Updated as of 5:14 p.m. on Thursday, May 11
It’s been 48 hours since the news broke that President Donald Trump had fired FBI Director James B. Comey and while his replacement and other next steps remain unclear, one trend is gaining clarity — many GOP lawmakers are not excited about the president's move.
Senate Democrats, once happy to rail against what they called obstructionist Republicans in the chamber, flipped positions with their friends across the aisle when it came to partisanship in the 114th Congress.
A new report from the Lugar Center and Georgetown University shows that most senators — almost two-thirds of the chamber — acted more bipartisan when it came to cosponsorships on bills during the most recent Congress, compared to the Congress before.
Fueled by a swelling fervor against President Donald Trump, Democrats are putting up tougher-than-expected fights against special election opponents in Republican strongholds — something that’s happened fairly regularly in recent history.
Since Bill Clinton won the White House in 1992, there have been seven House special elections before or during the first 100 days of a president’s term. In each of them, the district stuck with the same party its voters chose during the previous year’s general election. But only once did the winning candidate in the special election get a higher percentage of the vote than their party’s candidate in the preceding November election.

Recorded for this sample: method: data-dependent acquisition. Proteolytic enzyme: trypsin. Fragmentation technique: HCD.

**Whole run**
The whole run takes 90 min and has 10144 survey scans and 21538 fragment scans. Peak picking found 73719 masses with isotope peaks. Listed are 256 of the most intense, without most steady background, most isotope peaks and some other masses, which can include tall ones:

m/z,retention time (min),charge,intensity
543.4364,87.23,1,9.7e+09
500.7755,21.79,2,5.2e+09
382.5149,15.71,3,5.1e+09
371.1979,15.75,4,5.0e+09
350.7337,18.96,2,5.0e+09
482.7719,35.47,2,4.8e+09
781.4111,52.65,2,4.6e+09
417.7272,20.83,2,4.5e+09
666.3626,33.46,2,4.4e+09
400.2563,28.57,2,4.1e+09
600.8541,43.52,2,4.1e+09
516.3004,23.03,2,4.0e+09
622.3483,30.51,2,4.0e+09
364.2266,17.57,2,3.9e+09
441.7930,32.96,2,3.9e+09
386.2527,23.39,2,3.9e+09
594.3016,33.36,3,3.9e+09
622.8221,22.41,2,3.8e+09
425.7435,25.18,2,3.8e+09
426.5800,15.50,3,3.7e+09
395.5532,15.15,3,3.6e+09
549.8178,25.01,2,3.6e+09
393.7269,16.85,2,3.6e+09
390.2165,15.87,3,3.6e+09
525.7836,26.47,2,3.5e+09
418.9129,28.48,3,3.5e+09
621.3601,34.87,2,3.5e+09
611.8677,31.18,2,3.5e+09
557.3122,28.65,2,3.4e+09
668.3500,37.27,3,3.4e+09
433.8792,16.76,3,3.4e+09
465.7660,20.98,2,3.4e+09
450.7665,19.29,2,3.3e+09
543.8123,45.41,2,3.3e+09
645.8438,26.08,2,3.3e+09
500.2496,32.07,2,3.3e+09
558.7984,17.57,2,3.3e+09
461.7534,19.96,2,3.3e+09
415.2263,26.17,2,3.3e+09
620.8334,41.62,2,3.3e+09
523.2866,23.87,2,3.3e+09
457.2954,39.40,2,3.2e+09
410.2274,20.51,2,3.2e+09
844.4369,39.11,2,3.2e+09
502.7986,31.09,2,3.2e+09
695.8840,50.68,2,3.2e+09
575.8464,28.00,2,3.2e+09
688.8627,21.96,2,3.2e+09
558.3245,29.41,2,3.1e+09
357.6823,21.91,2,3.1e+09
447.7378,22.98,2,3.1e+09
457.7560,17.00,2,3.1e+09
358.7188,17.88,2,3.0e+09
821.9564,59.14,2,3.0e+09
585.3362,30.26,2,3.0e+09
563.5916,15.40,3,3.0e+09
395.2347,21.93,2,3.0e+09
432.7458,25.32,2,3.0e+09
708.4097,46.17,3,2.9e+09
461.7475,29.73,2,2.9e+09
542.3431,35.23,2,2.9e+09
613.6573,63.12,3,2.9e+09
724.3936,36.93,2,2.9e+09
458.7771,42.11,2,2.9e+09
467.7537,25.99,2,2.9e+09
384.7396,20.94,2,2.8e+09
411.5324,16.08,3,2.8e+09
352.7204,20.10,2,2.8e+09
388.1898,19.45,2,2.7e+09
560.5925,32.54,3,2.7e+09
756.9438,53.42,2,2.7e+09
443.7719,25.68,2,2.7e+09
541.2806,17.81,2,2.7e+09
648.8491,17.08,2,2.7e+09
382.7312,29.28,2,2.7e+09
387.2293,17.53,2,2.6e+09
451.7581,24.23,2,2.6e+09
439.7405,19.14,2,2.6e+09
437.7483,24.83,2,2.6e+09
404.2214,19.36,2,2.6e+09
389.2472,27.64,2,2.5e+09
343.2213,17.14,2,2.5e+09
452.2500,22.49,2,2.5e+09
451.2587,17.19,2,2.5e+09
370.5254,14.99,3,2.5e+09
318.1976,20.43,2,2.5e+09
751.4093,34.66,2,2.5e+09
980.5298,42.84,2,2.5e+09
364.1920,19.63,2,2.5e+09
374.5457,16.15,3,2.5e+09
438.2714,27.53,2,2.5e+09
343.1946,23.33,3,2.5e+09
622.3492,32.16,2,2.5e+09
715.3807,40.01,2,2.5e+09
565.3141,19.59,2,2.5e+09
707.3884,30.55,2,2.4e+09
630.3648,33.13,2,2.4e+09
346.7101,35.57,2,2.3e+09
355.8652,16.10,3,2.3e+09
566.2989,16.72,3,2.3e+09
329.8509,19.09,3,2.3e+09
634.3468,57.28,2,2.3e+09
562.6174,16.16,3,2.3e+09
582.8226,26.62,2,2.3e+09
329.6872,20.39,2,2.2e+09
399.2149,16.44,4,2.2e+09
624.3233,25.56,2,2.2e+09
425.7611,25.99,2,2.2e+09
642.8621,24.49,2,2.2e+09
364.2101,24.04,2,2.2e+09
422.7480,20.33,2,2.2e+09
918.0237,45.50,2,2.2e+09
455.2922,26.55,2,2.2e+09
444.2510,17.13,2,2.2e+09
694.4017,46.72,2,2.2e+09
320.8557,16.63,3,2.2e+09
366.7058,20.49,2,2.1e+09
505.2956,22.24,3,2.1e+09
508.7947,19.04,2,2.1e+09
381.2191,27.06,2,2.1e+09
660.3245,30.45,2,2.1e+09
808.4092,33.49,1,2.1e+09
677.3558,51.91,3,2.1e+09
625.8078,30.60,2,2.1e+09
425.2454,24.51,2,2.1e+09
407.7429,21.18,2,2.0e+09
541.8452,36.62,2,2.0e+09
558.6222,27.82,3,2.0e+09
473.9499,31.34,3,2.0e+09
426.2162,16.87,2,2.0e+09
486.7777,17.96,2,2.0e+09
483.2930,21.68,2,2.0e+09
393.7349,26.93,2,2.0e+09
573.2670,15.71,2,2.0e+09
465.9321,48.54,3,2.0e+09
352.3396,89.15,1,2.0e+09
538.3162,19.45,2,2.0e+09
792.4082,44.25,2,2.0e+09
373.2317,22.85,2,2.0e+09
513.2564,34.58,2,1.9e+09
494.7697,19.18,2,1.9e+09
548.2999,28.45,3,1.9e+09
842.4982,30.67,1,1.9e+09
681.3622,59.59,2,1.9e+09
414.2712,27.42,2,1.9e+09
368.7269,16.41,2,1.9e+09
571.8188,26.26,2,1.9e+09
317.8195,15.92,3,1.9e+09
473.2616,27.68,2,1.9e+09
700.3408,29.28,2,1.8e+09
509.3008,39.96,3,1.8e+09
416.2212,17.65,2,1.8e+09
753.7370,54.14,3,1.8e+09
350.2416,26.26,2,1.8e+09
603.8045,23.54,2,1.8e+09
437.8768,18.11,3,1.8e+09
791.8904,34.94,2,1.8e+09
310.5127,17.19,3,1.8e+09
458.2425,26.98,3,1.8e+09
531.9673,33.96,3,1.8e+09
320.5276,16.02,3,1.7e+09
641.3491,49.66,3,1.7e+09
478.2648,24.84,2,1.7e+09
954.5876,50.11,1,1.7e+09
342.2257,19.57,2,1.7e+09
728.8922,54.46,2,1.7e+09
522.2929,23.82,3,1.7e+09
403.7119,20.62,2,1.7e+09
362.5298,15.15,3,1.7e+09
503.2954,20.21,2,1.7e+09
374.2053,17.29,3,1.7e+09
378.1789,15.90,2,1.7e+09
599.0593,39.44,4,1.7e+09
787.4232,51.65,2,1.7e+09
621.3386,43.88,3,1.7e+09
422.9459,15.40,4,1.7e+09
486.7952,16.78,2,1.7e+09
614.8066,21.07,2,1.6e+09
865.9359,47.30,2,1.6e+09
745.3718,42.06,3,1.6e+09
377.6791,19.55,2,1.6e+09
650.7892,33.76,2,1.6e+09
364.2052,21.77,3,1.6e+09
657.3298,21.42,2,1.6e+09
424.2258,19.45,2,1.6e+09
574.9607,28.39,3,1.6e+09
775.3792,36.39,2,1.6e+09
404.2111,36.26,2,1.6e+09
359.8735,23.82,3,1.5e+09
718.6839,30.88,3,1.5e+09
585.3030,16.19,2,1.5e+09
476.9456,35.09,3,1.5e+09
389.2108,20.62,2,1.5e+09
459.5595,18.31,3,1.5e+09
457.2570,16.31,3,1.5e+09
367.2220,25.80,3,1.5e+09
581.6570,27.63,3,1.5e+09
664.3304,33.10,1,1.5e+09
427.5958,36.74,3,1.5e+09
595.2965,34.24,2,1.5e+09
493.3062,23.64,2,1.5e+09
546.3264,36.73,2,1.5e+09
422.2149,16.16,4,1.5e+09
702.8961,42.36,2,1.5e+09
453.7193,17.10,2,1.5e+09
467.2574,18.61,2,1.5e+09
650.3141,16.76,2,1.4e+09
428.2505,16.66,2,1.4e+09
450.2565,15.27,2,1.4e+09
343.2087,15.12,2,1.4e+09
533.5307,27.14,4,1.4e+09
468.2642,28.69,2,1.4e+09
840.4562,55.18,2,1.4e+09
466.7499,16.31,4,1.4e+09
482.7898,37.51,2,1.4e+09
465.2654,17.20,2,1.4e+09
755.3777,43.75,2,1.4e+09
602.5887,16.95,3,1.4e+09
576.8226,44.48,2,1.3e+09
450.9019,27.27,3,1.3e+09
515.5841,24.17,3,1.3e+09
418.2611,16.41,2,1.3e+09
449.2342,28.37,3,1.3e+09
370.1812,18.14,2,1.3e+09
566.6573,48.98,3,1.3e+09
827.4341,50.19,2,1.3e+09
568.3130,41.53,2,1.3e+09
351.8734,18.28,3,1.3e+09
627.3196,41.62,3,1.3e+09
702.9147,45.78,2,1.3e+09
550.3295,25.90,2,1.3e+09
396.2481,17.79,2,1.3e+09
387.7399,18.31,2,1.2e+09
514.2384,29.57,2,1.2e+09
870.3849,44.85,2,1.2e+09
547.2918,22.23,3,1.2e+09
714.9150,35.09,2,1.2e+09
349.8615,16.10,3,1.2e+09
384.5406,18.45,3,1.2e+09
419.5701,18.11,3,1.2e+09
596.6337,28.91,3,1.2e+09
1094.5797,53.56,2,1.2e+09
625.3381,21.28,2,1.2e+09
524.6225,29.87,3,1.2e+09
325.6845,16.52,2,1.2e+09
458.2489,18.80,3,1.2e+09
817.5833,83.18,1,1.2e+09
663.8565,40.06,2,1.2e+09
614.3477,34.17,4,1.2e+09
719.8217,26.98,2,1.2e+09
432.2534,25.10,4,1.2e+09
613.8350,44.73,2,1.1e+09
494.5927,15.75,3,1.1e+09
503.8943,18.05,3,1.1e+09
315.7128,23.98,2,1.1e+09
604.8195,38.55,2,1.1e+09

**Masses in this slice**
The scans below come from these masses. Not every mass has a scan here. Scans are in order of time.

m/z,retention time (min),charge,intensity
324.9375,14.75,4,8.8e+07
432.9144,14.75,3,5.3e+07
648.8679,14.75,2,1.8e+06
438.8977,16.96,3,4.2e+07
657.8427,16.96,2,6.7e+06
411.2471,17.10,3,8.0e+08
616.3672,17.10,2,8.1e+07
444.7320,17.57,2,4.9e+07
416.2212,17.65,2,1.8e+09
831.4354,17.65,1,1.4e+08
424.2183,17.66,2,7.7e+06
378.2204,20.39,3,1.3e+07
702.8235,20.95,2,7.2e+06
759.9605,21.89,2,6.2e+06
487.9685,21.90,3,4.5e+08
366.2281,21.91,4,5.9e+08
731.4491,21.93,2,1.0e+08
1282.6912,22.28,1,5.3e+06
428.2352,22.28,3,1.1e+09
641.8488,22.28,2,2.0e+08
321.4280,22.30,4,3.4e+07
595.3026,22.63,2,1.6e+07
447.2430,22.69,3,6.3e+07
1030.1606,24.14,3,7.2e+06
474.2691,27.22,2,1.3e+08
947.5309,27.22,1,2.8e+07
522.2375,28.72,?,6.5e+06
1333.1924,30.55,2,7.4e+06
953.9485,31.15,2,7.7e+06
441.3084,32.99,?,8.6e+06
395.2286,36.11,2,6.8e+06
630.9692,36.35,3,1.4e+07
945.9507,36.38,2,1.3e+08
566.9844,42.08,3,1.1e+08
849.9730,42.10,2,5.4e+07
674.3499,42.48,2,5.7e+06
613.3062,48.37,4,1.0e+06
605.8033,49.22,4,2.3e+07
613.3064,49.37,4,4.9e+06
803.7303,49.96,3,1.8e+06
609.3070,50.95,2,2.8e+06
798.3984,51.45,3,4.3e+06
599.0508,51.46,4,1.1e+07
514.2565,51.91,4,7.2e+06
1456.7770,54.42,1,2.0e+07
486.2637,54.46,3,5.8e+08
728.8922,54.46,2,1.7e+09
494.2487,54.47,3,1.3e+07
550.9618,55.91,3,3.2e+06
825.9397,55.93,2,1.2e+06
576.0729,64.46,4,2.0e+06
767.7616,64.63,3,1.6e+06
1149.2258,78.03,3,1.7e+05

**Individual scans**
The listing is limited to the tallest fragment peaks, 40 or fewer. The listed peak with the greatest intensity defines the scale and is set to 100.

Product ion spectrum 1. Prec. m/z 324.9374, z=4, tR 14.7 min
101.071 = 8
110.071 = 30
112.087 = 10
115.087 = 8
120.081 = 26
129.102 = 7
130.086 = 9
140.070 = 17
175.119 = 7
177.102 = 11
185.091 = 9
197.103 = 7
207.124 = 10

As empty nesters know, getting a freshman prepared for college can be expensive.
The same goes for a freshman in Congress.
As House Republicans rolled out their plan to replace the Affordable Care Act this week, some members of the conference found themselves stuck between their constituents and their colleagues.
Eleven House Republicans, who will be expected by party leadership and the White House to support their party’s replacement plan, represent districts where at least 6 percent of their constituents are enrolled in government insurance exchanges set up by the 2010 health care law, according to a CQ Roll Call analysis of Kaiser Family Health Foundation and Census Bureau data.
Updated on Feb. 21, 5:18 p.m. | Despite increased reports of liberal demonstrators disrupting Republican town halls, more lawmakers than usual are planning to meet with their constituents, including Republicans, according to CQ Roll Call data.
Democrats, especially, seem happier than usual to open themselves up this year.
The White House has spent the last few days defending President Donald Trump’s executive order that temporarily halted the entry of nationals from seven primarily Muslim countries and suspended the intake of all refugees. Roll Call examined how many people this could affect, and how lawmakers are responding.
Updated on Jan. 24 at 6:15 p.m. | President Donald Trump issued his first executive orders Friday and Tuesday.
Executive orders date back to George Washington’s presidency. They’ve been used to bypass Congress when the president believes he has constitutional authority to take action on his own.
Attendees at presidential inaugurations can, generally, expect a speech fit for the weather.
Looking at midday temperature data for the past 52 years — stretching back to President Lyndon B. Johnson’s inaugural address after his election in 1964 — incoming presidents have tended to give shorter speeches when it’s colder outside.